The Future Is Here
We may earn a commission from links on this page

Big Investors Refuse to Put Money Into Deliveroo IPO Citing Treatment of Workers

We may earn a commission from links on this page.
File photo of Deliveroo riders stuck on Tower Bridge in London, England.
File photo of Deliveroo riders stuck on Tower Bridge in London, England.
Photo: Hollie Adams (Getty Images)

Deliveroo, one of the most popular food delivery apps in the UK, will be listed on the London Stock Exchange for the first time next month. But at least two British investment firms have come forward to say they won’t be investing in Deliveroo over concerns about the company’s treatment of gig economy workers.

Aberdeen Standard and Aviva have both announced that they won’t be investing in Deliveroo, despite plenty of buzz about the company’s initial public offering in the UK in April. Deliveroo, which currently operates in 12 markets, including its home market of the UK, received a huge investment from Amazon in 2019.


“As long-term investors, we’re looking to invest in businesses that aren’t just profitable, but are sustainable – employee rights and employee engagement are an important part of that,” Andrew Millington, Head of UK Equities at Aberdeen Standard Investments, told Gizmodo via email.

“Our clients’ expectations of how we incorporate ESG into our decision making have changed hugely over the last decade and so we feel our clients are supportive of our approach,” Millington continued. “We will not be taking part in the Deliveroo IPO as we are concerned about the sustainability of the business model, including but not limited to its employment practices, and also the broader governance of the business.”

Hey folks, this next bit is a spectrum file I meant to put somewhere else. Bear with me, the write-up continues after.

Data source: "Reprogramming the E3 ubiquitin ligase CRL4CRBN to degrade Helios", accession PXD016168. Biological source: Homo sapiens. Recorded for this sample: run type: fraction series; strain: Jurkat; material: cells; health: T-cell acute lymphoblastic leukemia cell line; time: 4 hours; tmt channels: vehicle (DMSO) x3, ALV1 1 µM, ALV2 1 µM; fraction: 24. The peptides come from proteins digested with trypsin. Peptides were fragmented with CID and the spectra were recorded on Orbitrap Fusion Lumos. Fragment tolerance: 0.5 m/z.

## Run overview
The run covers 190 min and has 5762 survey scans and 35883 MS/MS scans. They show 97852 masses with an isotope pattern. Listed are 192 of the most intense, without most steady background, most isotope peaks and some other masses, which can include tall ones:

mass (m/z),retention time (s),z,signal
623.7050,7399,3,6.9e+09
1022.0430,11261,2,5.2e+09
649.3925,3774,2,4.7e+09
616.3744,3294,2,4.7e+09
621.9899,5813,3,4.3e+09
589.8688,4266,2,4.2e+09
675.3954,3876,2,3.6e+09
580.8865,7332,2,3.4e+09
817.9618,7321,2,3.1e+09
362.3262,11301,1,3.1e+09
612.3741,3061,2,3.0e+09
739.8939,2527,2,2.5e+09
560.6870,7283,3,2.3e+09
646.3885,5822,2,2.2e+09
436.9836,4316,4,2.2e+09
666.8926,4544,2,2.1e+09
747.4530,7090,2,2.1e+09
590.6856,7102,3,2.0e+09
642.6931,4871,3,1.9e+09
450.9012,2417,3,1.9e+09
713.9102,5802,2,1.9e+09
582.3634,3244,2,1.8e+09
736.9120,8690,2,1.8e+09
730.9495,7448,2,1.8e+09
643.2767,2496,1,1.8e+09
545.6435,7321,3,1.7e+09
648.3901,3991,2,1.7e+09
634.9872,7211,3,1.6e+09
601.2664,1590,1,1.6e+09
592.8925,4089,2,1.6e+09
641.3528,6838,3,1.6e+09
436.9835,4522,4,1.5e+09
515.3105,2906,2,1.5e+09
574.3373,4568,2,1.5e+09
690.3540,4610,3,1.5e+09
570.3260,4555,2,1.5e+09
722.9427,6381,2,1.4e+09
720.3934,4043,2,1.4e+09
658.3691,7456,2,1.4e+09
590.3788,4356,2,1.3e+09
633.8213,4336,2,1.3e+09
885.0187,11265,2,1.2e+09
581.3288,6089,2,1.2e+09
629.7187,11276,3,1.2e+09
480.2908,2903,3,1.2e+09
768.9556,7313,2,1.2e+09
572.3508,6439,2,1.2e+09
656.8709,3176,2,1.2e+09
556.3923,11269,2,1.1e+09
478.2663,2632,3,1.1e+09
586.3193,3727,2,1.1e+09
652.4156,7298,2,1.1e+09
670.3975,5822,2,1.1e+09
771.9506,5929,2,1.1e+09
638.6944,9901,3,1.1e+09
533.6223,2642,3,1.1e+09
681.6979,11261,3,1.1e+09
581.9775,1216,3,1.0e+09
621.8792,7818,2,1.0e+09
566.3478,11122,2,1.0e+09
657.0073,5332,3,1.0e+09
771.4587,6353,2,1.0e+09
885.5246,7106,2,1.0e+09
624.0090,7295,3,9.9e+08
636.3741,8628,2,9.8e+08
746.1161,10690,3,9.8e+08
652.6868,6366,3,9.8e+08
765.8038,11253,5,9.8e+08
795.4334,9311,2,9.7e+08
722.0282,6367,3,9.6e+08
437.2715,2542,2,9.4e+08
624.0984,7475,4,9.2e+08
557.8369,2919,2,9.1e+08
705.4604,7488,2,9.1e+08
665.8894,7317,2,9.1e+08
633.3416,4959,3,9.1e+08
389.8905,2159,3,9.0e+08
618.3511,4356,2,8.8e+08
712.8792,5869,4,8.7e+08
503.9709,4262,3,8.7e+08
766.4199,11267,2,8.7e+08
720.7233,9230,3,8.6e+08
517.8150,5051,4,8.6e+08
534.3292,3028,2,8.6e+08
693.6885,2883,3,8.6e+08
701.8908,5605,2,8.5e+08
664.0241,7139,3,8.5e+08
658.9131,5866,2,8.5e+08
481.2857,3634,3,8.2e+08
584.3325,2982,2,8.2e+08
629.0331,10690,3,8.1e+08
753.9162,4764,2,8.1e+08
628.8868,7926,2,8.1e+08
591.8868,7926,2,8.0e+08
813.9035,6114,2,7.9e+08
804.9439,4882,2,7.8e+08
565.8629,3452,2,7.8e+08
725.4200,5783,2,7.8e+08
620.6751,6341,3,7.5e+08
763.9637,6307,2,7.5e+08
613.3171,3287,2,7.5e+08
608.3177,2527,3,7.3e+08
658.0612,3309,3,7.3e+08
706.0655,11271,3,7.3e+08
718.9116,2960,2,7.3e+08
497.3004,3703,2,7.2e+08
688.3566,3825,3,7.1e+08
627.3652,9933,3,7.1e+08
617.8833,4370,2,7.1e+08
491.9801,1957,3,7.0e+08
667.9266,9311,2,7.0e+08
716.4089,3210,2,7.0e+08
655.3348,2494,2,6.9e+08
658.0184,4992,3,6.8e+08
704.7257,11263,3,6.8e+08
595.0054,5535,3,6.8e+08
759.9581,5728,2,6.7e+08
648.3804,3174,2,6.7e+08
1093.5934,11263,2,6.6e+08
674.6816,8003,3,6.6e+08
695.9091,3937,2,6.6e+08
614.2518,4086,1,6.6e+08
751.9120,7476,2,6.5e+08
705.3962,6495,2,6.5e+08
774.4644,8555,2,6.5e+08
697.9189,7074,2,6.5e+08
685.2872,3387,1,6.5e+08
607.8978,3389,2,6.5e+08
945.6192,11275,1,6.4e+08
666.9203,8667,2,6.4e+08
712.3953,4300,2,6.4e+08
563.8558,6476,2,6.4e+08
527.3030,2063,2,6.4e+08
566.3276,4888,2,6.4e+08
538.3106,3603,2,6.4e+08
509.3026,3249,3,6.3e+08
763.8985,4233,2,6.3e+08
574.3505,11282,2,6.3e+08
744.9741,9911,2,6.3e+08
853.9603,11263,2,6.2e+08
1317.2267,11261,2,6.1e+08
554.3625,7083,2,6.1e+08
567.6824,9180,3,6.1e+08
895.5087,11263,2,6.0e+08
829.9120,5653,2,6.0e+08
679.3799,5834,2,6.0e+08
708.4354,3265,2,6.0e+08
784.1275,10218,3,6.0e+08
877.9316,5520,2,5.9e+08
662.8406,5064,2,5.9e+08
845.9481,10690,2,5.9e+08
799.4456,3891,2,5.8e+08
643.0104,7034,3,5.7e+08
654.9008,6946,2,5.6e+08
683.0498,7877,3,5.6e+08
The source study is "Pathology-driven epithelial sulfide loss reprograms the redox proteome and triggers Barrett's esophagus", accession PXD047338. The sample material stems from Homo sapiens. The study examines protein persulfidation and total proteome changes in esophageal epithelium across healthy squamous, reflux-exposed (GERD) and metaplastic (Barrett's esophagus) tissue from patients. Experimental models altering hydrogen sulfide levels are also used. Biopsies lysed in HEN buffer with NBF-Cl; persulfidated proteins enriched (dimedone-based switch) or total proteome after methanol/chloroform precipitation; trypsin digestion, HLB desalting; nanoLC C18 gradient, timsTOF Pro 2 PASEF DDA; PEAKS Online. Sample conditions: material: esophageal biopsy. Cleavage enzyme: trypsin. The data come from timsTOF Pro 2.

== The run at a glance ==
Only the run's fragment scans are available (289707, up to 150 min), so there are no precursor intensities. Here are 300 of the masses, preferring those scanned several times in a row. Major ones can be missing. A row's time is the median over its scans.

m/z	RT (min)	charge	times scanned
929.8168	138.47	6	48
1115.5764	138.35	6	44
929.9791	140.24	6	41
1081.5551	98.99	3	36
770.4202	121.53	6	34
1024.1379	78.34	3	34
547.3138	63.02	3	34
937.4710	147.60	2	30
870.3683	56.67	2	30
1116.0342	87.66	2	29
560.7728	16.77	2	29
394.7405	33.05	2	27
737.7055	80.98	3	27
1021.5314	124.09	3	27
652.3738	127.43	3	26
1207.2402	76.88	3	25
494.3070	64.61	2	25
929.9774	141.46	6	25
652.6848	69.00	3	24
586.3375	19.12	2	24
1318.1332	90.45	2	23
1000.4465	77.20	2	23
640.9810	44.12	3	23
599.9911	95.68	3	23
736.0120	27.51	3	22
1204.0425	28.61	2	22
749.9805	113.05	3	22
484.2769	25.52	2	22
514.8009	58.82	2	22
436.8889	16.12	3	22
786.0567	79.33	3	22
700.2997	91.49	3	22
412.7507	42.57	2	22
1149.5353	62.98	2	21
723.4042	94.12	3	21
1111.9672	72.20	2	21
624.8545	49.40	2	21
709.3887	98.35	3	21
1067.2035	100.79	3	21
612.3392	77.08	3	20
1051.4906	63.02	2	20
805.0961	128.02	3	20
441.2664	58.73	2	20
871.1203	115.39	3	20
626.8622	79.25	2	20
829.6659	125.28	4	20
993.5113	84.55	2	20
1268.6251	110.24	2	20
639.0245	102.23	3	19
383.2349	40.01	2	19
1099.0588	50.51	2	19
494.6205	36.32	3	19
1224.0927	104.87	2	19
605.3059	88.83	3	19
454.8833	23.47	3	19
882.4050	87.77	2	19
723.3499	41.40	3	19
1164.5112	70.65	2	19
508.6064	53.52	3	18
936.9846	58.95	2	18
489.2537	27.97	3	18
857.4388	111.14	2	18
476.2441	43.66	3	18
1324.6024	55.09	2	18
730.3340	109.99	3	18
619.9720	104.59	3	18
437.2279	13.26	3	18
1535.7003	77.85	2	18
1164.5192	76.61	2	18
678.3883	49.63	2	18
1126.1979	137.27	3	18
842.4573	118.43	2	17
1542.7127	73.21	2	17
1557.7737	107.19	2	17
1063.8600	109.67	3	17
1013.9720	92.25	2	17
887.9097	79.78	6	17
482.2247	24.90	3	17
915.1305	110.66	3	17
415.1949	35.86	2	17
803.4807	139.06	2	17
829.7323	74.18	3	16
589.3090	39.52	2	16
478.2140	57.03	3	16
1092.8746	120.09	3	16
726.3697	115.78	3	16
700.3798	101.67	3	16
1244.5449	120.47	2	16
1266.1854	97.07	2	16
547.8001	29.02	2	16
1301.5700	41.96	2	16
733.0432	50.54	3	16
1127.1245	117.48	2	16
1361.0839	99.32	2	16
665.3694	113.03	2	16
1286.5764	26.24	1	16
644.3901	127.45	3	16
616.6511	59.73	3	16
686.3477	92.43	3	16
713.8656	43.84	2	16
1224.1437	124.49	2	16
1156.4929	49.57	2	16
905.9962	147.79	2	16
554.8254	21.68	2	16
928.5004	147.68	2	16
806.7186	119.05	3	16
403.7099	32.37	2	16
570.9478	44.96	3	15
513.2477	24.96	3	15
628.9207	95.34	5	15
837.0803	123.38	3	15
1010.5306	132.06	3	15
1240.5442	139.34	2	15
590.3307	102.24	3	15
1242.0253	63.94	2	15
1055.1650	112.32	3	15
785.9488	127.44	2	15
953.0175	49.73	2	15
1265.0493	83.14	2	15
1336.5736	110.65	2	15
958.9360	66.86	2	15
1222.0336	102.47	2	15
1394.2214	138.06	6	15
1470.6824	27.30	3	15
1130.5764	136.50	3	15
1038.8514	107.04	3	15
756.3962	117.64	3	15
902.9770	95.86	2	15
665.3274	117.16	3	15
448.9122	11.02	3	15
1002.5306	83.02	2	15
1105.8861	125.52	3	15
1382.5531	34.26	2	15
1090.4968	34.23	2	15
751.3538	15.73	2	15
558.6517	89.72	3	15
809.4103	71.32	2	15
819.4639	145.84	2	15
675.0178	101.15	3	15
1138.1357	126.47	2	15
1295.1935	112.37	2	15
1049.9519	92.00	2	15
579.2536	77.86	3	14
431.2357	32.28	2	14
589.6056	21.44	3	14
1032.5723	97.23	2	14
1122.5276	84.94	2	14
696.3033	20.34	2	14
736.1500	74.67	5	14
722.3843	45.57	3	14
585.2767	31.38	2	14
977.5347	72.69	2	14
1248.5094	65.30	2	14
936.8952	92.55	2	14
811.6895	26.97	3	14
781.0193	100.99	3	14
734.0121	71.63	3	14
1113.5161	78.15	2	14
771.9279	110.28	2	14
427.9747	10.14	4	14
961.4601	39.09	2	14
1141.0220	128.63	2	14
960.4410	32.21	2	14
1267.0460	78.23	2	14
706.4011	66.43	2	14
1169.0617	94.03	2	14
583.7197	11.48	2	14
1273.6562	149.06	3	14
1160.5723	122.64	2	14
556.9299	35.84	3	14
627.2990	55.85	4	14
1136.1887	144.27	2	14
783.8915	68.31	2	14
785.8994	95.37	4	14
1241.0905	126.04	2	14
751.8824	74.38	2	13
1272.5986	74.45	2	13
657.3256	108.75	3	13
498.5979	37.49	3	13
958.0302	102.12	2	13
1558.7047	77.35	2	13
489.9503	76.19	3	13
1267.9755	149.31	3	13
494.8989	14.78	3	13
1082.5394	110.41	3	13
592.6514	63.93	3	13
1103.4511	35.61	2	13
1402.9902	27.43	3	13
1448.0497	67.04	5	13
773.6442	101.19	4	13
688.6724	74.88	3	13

Aviva CEO David Cumming made similar statements on the BBC’s Today show on Wednesday, noting that delivery workers for Deliveroo in the UK don’t currently get access to things like paid vacations or the minimum wage.

“A lot of employers could make a massive difference to workers’ lives if they guaranteed working hours or a living wage, and how companies behave is becoming more important,” Cumming told BBC’s Today.

A spokesperson for Deliveroo in the UK, Romilly Dennys, told Gizmodo via email that plenty of other investors are interested in the company’s IPO next month.

“We are proud to provide work for 50,000 riders in the UK and that thousands more people apply to work with us every week,” Dennys wrote. “There has been a strong investor interest in our planned IPO and we are already backed by some of the most respected global tech investors.”


Dennys also pointed to the “self-employed” nature of gig economy work, presenting it as a positive, rather than a necessary evil of a tenuous labor environment for workers.

“Deliveroo riders are self-employed because this gives them the freedom to choose when and where to work,” Dennys continued. “We are confident in our business model, which has been upheld by UK courts three times, including the High Court twice.”


But before you think these big investors are just not investing in Deliveroo solely on principle, it’s important to note one curious thing Aviva’s CEO told the BBC yesterday. Cumming said that it was bad riders weren’t yet treated as workers with the same rights as full time employees, but also was quick to point out how giving them those things could be bad for the company’s bottom line.

“It’s an investment risk if the legislation changes,” Cumming said.